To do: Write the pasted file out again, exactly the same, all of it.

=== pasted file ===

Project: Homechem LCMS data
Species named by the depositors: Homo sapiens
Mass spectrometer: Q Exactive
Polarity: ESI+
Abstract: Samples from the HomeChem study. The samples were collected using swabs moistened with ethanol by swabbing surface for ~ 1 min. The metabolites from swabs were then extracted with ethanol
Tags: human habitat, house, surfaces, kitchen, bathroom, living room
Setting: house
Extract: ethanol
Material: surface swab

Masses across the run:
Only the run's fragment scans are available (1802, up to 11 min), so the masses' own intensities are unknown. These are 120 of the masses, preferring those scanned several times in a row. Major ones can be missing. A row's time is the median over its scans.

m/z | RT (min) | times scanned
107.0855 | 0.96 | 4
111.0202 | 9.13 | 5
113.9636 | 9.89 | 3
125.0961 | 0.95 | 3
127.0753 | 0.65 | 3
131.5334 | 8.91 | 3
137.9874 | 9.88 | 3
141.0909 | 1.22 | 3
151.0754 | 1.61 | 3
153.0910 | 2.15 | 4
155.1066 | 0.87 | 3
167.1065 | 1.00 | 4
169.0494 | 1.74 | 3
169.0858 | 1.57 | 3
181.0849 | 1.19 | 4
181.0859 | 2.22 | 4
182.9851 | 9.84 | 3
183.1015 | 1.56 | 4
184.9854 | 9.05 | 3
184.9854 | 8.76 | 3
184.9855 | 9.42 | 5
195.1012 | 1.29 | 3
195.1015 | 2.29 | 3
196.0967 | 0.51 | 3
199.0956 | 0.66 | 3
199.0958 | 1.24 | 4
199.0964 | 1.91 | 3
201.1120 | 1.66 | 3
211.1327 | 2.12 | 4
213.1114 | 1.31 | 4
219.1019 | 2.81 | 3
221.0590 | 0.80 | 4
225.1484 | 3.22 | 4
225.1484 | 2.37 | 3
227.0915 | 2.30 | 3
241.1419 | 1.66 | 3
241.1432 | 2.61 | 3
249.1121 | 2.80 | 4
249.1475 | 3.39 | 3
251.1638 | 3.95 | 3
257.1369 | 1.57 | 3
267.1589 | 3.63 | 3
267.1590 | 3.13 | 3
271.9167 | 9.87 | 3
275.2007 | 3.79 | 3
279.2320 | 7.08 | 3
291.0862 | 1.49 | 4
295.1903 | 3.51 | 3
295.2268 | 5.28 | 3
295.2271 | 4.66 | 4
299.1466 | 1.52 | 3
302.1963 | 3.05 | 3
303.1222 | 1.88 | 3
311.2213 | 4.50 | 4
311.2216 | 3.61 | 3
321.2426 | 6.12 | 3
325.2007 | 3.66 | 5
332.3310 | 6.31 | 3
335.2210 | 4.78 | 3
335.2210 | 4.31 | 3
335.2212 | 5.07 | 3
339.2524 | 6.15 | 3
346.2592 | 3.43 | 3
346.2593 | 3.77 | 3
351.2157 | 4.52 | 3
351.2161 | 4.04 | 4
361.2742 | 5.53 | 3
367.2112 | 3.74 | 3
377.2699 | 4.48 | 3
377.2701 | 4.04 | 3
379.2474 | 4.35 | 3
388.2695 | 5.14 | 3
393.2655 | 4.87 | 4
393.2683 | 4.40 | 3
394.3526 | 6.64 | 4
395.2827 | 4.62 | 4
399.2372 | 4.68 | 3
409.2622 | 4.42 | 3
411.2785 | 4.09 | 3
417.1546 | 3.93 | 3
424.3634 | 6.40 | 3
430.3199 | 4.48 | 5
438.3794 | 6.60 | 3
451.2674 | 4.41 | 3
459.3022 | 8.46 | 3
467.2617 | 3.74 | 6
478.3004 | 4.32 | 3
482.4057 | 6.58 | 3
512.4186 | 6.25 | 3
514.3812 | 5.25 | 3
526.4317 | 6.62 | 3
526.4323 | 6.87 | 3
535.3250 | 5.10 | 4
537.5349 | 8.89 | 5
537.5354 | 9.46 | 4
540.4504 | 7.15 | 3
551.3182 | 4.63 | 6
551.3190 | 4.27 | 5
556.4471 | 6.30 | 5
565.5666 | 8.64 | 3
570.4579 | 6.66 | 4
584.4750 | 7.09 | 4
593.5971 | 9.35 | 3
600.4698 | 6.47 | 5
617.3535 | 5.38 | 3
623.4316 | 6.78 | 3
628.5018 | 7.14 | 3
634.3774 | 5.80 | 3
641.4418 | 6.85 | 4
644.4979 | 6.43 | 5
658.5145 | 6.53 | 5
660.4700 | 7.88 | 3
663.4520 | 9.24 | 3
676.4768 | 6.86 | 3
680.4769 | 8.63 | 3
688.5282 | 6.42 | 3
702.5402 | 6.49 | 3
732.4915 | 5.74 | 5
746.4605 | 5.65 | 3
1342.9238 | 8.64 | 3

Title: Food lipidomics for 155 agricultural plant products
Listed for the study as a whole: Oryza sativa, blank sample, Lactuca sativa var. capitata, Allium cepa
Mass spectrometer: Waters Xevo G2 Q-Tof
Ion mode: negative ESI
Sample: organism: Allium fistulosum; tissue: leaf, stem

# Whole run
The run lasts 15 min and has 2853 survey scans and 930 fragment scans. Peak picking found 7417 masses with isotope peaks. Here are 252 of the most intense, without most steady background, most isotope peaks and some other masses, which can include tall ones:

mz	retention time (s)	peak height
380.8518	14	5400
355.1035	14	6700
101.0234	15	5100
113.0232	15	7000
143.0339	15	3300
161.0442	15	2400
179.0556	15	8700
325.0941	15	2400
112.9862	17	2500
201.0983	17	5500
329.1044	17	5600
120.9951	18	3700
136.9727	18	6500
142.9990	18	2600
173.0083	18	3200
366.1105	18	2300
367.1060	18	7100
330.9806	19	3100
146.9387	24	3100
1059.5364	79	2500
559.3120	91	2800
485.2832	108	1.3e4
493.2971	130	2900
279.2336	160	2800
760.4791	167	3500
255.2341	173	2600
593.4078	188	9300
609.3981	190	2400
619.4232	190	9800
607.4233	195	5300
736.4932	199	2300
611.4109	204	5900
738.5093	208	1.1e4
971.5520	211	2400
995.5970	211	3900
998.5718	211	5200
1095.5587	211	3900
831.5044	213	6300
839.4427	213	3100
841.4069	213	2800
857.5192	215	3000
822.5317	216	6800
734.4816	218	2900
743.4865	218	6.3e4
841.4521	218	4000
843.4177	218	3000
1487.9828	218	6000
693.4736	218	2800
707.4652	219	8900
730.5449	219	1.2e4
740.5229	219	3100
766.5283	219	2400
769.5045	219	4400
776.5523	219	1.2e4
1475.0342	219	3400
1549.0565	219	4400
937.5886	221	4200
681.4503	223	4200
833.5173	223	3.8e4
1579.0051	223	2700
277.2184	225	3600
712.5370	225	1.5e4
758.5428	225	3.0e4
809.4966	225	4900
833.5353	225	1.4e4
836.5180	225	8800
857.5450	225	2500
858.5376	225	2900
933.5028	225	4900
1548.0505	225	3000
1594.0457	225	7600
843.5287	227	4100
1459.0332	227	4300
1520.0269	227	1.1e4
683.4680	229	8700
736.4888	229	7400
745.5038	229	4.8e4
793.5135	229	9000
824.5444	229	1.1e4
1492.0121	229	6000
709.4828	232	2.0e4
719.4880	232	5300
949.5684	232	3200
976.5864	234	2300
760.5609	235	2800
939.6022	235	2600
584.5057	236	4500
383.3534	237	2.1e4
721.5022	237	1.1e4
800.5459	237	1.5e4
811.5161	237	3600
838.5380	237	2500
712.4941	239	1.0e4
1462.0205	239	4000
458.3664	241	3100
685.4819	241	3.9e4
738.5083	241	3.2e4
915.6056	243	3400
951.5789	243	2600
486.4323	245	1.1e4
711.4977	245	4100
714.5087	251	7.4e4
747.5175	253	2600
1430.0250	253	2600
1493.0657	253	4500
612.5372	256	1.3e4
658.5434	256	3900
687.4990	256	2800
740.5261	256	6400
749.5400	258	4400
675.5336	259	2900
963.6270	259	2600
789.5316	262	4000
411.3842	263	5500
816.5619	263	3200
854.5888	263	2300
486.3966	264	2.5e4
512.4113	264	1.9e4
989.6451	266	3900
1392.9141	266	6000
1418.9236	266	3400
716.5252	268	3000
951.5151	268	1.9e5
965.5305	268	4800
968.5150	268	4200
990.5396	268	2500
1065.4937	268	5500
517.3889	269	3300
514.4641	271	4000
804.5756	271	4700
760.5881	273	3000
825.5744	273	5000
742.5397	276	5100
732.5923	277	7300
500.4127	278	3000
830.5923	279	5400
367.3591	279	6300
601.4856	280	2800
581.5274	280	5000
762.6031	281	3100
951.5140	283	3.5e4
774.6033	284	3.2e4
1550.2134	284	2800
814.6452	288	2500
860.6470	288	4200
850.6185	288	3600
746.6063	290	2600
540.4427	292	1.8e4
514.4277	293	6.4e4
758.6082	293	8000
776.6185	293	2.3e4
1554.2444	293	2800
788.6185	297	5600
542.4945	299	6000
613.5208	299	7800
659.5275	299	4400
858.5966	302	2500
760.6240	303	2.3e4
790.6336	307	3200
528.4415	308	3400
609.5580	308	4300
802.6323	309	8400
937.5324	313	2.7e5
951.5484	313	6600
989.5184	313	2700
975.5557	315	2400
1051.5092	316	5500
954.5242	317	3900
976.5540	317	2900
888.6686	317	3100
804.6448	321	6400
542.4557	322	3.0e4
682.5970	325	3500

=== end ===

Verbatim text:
Project: Homechem LCMS data
Species named by the depositors: Homo sapiens
Mass spectrometer: Q Exactive
Polarity: ESI+
Abstract: Samples from the HomeChem study. The samples were collected using swabs moistened with ethanol by swabbing surface for ~ 1 min. The metabolites from swabs were then extracted with ethanol
Tags: human habitat, house, surfaces, kitchen, bathroom, living room
Setting: house
Extract: ethanol
Material: surface swab

Masses across the run:
Only the run's fragment scans are available (1802, up to 11 min), so the masses' own intensities are unknown. These are 120 of the masses, preferring those scanned several times in a row. Major ones can be missing. A row's time is the median over its scans.

m/z | RT (min) | times scanned
107.0855 | 0.96 | 4
111.0202 | 9.13 | 5
113.9636 | 9.89 | 3
125.0961 | 0.95 | 3
127.0753 | 0.65 | 3
131.5334 | 8.91 | 3
137.9874 | 9.88 | 3
141.0909 | 1.22 | 3
151.0754 | 1.61 | 3
153.0910 | 2.15 | 4
155.1066 | 0.87 | 3
167.1065 | 1.00 | 4
169.0494 | 1.74 | 3
169.0858 | 1.57 | 3
181.0849 | 1.19 | 4
181.0859 | 2.22 | 4
182.9851 | 9.84 | 3
183.1015 | 1.56 | 4
184.9854 | 9.05 | 3
184.9854 | 8.76 | 3
184.9855 | 9.42 | 5
195.1012 | 1.29 | 3
195.1015 | 2.29 | 3
196.0967 | 0.51 | 3
199.0956 | 0.66 | 3
199.0958 | 1.24 | 4
199.0964 | 1.91 | 3
201.1120 | 1.66 | 3
211.1327 | 2.12 | 4
213.1114 | 1.31 | 4
219.1019 | 2.81 | 3
221.0590 | 0.80 | 4
225.1484 | 3.22 | 4
225.1484 | 2.37 | 3
227.0915 | 2.30 | 3
241.1419 | 1.66 | 3
241.1432 | 2.61 | 3
249.1121 | 2.80 | 4
249.1475 | 3.39 | 3
251.1638 | 3.95 | 3
257.1369 | 1.57 | 3
267.1589 | 3.63 | 3
267.1590 | 3.13 | 3
271.9167 | 9.87 | 3
275.2007 | 3.79 | 3
279.2320 | 7.08 | 3
291.0862 | 1.49 | 4
295.1903 | 3.51 | 3
295.2268 | 5.28 | 3
295.2271 | 4.66 | 4
299.1466 | 1.52 | 3
302.1963 | 3.05 | 3
303.1222 | 1.88 | 3
311.2213 | 4.50 | 4
311.2216 | 3.61 | 3
321.2426 | 6.12 | 3
325.2007 | 3.66 | 5
332.3310 | 6.31 | 3
335.2210 | 4.78 | 3
335.2210 | 4.31 | 3
335.2212 | 5.07 | 3
339.2524 | 6.15 | 3
346.2592 | 3.43 | 3
346.2593 | 3.77 | 3
351.2157 | 4.52 | 3
351.2161 | 4.04 | 4
361.2742 | 5.53 | 3
367.2112 | 3.74 | 3
377.2699 | 4.48 | 3
377.2701 | 4.04 | 3
379.2474 | 4.35 | 3
388.2695 | 5.14 | 3
393.2655 | 4.87 | 4
393.2683 | 4.40 | 3
394.3526 | 6.64 | 4
395.2827 | 4.62 | 4
399.2372 | 4.68 | 3
409.2622 | 4.42 | 3
411.2785 | 4.09 | 3
417.1546 | 3.93 | 3
424.3634 | 6.40 | 3
430.3199 | 4.48 | 5
438.3794 | 6.60 | 3
451.2674 | 4.41 | 3
459.3022 | 8.46 | 3
467.2617 | 3.74 | 6
478.3004 | 4.32 | 3
482.4057 | 6.58 | 3
512.4186 | 6.25 | 3
514.3812 | 5.25 | 3
526.4317 | 6.62 | 3
526.4323 | 6.87 | 3
535.3250 | 5.10 | 4
537.5349 | 8.89 | 5
537.5354 | 9.46 | 4
540.4504 | 7.15 | 3
551.3182 | 4.63 | 6
551.3190 | 4.27 | 5
556.4471 | 6.30 | 5
565.5666 | 8.64 | 3
570.4579 | 6.66 | 4
584.4750 | 7.09 | 4
593.5971 | 9.35 | 3
600.4698 | 6.47 | 5
617.3535 | 5.38 | 3
623.4316 | 6.78 | 3
628.5018 | 7.14 | 3
634.3774 | 5.80 | 3
641.4418 | 6.85 | 4
644.4979 | 6.43 | 5
658.5145 | 6.53 | 5
660.4700 | 7.88 | 3
663.4520 | 9.24 | 3
676.4768 | 6.86 | 3
680.4769 | 8.63 | 3
688.5282 | 6.42 | 3
702.5402 | 6.49 | 3
732.4915 | 5.74 | 5
746.4605 | 5.65 | 3
1342.9238 | 8.64 | 3

Title: Food lipidomics for 155 agricultural plant products
Listed for the study as a whole: Oryza sativa, blank sample, Lactuca sativa var. capitata, Allium cepa
Mass spectrometer: Waters Xevo G2 Q-Tof
Ion mode: negative ESI
Sample: organism: Allium fistulosum; tissue: leaf, stem

# Whole run
The run lasts 15 min and has 2853 survey scans and 930 fragment scans. Peak picking found 7417 masses with isotope peaks. Here are 252 of the most intense, without most steady background, most isotope peaks and some other masses, which can include tall ones:

mz	retention time (s)	peak height
380.8518	14	5400
355.1035	14	6700
101.0234	15	5100
113.0232	15	7000
143.0339	15	3300
161.0442	15	2400
179.0556	15	8700
325.0941	15	2400
112.9862	17	2500
201.0983	17	5500
329.1044	17	5600
120.9951	18	3700
136.9727	18	6500
142.9990	18	2600
173.0083	18	3200
366.1105	18	2300
367.1060	18	7100
330.9806	19	3100
146.9387	24	3100
1059.5364	79	2500
559.3120	91	2800
485.2832	108	1.3e4
493.2971	130	2900
279.2336	160	2800
760.4791	167	3500
255.2341	173	2600
593.4078	188	9300
609.3981	190	2400
619.4232	190	9800
607.4233	195	5300
736.4932	199	2300
611.4109	204	5900
738.5093	208	1.1e4
971.5520	211	2400
995.5970	211	3900
998.5718	211	5200
1095.5587	211	3900
831.5044	213	6300
839.4427	213	3100
841.4069	213	2800
857.5192	215	3000
822.5317	216	6800
734.4816	218	2900
743.4865	218	6.3e4
841.4521	218	4000
843.4177	218	3000
1487.9828	218	6000
693.4736	218	2800
707.4652	219	8900
730.5449	219	1.2e4
740.5229	219	3100
766.5283	219	2400
769.5045	219	4400
776.5523	219	1.2e4
1475.0342	219	3400
1549.0565	219	4400
937.5886	221	4200
681.4503	223	4200
833.5173	223	3.8e4
1579.0051	223	2700
277.2184	225	3600
712.5370	225	1.5e4
758.5428	225	3.0e4
809.4966	225	4900
833.5353	225	1.4e4
836.5180	225	8800
857.5450	225	2500
858.5376	225	2900
933.5028	225	4900
1548.0505	225	3000
1594.0457	225	7600
843.5287	227	4100
1459.0332	227	4300
1520.0269	227	1.1e4
683.4680	229	8700
736.4888	229	7400
745.5038	229	4.8e4
793.5135	229	9000
824.5444	229	1.1e4
1492.0121	229	6000
709.4828	232	2.0e4
719.4880	232	5300
949.5684	232	3200
976.5864	234	2300
760.5609	235	2800
939.6022	235	2600
584.5057	236	4500
383.3534	237	2.1e4
721.5022	237	1.1e4
800.5459	237	1.5e4
811.5161	237	3600
838.5380	237	2500
712.4941	239	1.0e4
1462.0205	239	4000
458.3664	241	3100
685.4819	241	3.9e4
738.5083	241	3.2e4
915.6056	243	3400
951.5789	243	2600
486.4323	245	1.1e4
711.4977	245	4100
714.5087	251	7.4e4
747.5175	253	2600
1430.0250	253	2600
1493.0657	253	4500
612.5372	256	1.3e4
658.5434	256	3900
687.4990	256	2800
740.5261	256	6400
749.5400	258	4400
675.5336	259	2900
963.6270	259	2600
789.5316	262	4000
411.3842	263	5500
816.5619	263	3200
854.5888	263	2300
486.3966	264	2.5e4
512.4113	264	1.9e4
989.6451	266	3900
1392.9141	266	6000
1418.9236	266	3400
716.5252	268	3000
951.5151	268	1.9e5
965.5305	268	4800
968.5150	268	4200
990.5396	268	2500
1065.4937	268	5500
517.3889	269	3300
514.4641	271	4000
804.5756	271	4700
760.5881	273	3000
825.5744	273	5000
742.5397	276	5100
732.5923	277	7300
500.4127	278	3000
830.5923	279	5400
367.3591	279	6300
601.4856	280	2800
581.5274	280	5000
762.6031	281	3100
951.5140	283	3.5e4
774.6033	284	3.2e4
1550.2134	284	2800
814.6452	288	2500
860.6470	288	4200
850.6185	288	3600
746.6063	290	2600
540.4427	292	1.8e4
514.4277	293	6.4e4
758.6082	293	8000
776.6185	293	2.3e4
1554.2444	293	2800
788.6185	297	5600
542.4945	299	6000
613.5208	299	7800
659.5275	299	4400
858.5966	302	2500
760.6240	303	2.3e4
790.6336	307	3200
528.4415	308	3400
609.5580	308	4300
802.6323	309	8400
937.5324	313	2.7e5
951.5484	313	6600
989.5184	313	2700
975.5557	315	2400
1051.5092	316	5500
954.5242	317	3900
976.5540	317	2900
888.6686	317	3100
804.6448	321	6400
542.4557	322	3.0e4
682.5970	325	3500